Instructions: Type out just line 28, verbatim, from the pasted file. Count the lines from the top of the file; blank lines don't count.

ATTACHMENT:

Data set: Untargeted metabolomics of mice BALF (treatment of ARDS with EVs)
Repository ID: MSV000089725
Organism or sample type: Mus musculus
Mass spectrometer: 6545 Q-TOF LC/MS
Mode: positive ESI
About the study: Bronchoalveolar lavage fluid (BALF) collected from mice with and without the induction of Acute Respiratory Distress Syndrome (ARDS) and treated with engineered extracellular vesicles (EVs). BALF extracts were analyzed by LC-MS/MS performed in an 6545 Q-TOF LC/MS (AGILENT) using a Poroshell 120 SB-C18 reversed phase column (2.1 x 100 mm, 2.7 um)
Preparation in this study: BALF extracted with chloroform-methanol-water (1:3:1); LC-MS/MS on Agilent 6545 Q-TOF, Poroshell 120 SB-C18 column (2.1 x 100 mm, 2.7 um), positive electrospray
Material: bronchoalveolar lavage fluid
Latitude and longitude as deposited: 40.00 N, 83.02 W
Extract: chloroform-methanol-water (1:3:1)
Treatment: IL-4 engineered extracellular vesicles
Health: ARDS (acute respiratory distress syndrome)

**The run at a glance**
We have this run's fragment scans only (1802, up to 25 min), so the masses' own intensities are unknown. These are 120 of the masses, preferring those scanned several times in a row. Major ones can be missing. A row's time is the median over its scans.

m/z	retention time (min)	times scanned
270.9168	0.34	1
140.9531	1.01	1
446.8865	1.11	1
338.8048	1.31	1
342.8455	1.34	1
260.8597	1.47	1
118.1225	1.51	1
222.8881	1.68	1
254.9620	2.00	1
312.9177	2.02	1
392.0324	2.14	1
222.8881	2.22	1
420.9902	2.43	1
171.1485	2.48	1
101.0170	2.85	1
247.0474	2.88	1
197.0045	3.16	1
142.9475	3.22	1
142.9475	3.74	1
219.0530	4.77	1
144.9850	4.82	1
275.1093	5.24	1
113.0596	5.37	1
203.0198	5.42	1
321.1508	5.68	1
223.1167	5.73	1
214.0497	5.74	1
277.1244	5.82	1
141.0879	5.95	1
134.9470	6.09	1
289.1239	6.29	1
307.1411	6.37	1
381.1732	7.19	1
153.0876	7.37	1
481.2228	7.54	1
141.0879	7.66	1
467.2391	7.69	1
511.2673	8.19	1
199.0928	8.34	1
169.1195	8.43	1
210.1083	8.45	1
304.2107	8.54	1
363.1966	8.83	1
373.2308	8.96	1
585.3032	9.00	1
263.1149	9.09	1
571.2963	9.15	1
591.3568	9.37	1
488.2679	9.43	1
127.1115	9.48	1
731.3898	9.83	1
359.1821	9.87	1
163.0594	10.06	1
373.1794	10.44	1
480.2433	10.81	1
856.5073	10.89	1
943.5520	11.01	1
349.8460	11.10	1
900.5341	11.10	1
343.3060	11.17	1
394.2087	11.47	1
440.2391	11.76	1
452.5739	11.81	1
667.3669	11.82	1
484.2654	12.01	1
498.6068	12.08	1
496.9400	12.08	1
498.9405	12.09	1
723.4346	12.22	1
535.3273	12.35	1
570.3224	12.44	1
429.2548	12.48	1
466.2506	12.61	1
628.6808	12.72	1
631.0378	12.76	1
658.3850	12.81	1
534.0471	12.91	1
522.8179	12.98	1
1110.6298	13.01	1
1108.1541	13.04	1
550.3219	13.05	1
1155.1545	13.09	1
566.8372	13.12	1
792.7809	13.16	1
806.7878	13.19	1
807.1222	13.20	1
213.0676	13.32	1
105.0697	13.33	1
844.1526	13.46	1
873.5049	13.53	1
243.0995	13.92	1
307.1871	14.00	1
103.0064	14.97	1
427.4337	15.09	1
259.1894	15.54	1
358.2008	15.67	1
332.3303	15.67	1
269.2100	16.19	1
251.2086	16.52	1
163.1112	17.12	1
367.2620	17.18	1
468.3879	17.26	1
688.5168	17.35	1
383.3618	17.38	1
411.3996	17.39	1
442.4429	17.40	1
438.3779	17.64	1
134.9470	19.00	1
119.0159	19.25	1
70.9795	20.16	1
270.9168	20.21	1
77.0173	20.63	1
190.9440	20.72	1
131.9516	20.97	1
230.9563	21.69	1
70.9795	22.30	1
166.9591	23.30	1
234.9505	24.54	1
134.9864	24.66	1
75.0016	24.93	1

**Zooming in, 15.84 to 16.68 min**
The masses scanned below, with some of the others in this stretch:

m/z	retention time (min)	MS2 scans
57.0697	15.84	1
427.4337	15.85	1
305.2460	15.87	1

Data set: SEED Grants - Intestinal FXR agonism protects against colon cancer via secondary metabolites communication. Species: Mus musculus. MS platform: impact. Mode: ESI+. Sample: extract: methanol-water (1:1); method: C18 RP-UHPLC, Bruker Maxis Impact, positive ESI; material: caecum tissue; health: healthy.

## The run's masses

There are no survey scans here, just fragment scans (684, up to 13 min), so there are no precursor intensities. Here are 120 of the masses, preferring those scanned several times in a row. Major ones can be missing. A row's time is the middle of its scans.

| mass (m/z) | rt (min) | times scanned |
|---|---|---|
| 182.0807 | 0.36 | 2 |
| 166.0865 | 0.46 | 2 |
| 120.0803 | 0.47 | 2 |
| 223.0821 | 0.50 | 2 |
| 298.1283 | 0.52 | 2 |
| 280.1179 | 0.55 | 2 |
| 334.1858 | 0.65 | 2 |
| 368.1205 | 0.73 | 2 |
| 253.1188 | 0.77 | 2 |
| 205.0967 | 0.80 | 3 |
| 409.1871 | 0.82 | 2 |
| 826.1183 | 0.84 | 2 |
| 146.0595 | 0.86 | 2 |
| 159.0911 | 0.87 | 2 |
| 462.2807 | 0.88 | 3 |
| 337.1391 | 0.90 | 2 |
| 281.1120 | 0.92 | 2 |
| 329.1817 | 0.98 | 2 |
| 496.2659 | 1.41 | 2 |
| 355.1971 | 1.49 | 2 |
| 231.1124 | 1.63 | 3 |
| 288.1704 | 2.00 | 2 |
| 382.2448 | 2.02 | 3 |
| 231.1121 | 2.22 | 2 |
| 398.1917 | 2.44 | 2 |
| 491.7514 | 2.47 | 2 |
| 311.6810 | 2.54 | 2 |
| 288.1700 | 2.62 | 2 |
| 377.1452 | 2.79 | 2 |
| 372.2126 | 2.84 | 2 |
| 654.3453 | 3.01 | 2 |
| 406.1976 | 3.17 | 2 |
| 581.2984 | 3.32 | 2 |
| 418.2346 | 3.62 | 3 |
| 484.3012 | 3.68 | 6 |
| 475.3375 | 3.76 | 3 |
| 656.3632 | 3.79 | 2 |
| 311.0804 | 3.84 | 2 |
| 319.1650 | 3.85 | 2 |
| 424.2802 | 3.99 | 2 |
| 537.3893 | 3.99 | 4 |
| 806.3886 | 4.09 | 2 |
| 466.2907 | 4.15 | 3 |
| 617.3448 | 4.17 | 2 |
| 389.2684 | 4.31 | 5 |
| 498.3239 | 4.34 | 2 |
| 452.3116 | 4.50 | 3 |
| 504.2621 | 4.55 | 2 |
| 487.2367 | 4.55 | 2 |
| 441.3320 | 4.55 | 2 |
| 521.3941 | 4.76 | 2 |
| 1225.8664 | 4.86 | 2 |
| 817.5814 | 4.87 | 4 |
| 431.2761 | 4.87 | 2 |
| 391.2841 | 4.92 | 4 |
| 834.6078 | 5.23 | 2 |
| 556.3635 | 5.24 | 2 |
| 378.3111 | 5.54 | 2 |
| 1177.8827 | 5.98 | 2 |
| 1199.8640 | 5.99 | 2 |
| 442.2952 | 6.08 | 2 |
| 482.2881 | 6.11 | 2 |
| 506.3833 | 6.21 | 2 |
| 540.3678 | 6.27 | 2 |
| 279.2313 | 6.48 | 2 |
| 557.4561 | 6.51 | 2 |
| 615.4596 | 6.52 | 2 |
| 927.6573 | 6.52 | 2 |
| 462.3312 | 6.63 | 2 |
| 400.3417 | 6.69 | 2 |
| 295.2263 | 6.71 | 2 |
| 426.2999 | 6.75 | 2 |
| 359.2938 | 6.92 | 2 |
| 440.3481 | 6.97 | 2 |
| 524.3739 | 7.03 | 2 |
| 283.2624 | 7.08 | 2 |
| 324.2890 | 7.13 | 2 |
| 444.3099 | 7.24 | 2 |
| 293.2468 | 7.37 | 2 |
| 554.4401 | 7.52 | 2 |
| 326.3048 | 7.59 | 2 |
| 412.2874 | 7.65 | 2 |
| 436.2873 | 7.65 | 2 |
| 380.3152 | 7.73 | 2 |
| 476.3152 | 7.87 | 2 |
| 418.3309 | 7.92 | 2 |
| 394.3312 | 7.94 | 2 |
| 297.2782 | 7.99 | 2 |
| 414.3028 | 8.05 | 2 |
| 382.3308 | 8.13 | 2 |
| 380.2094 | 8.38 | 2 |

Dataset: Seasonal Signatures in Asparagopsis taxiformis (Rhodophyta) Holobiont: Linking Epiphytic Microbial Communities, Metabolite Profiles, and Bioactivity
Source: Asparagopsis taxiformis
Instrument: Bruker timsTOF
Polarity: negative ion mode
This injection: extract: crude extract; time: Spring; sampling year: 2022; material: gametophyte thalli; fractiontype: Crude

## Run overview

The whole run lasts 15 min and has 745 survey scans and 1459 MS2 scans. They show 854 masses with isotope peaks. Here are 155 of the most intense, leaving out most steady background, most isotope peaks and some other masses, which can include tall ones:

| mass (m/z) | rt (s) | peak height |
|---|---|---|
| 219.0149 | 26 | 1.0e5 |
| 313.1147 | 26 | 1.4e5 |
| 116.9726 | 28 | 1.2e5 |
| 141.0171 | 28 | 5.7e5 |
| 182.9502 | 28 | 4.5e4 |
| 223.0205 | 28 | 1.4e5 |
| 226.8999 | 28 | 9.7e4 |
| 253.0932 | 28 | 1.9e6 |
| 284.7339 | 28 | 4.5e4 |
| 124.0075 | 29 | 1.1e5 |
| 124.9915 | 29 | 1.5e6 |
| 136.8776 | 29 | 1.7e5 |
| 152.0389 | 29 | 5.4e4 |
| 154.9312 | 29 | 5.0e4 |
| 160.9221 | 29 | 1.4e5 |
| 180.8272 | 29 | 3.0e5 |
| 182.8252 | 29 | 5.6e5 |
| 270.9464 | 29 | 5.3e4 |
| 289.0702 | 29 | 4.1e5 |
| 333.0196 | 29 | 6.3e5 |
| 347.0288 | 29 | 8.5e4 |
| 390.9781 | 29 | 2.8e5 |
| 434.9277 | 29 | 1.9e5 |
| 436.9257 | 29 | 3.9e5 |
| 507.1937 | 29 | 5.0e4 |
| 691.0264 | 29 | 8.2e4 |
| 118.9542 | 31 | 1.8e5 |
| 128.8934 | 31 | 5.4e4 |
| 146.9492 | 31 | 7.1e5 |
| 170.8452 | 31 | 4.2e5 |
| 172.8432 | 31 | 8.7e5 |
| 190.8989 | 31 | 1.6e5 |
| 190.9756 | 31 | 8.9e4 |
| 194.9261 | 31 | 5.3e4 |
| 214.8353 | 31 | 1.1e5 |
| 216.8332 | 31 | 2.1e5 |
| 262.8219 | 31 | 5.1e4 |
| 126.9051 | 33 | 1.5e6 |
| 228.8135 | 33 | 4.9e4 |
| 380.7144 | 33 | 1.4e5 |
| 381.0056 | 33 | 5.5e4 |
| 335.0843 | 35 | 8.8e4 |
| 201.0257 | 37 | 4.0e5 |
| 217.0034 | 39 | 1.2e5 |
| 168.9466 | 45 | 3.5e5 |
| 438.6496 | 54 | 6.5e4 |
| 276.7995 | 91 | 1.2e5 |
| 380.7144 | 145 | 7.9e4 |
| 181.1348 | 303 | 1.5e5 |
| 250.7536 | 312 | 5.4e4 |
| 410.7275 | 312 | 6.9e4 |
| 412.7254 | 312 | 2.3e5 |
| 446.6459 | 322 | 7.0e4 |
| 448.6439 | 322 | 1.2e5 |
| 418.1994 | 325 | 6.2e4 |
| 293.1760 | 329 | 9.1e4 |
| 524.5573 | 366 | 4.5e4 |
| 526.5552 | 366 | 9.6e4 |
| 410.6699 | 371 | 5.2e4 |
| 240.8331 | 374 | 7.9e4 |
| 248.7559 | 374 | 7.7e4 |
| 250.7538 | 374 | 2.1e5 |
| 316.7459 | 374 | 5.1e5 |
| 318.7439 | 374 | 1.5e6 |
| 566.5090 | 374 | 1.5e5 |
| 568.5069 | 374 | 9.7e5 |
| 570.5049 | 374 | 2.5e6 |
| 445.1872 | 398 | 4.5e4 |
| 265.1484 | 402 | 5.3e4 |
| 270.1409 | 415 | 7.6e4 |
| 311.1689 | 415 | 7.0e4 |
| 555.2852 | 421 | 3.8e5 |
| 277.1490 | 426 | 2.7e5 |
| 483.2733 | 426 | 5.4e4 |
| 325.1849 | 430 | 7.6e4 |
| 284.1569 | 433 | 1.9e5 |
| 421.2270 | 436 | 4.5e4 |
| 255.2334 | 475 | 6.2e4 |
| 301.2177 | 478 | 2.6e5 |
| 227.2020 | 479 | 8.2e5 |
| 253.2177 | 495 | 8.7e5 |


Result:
420.9902	2.43	1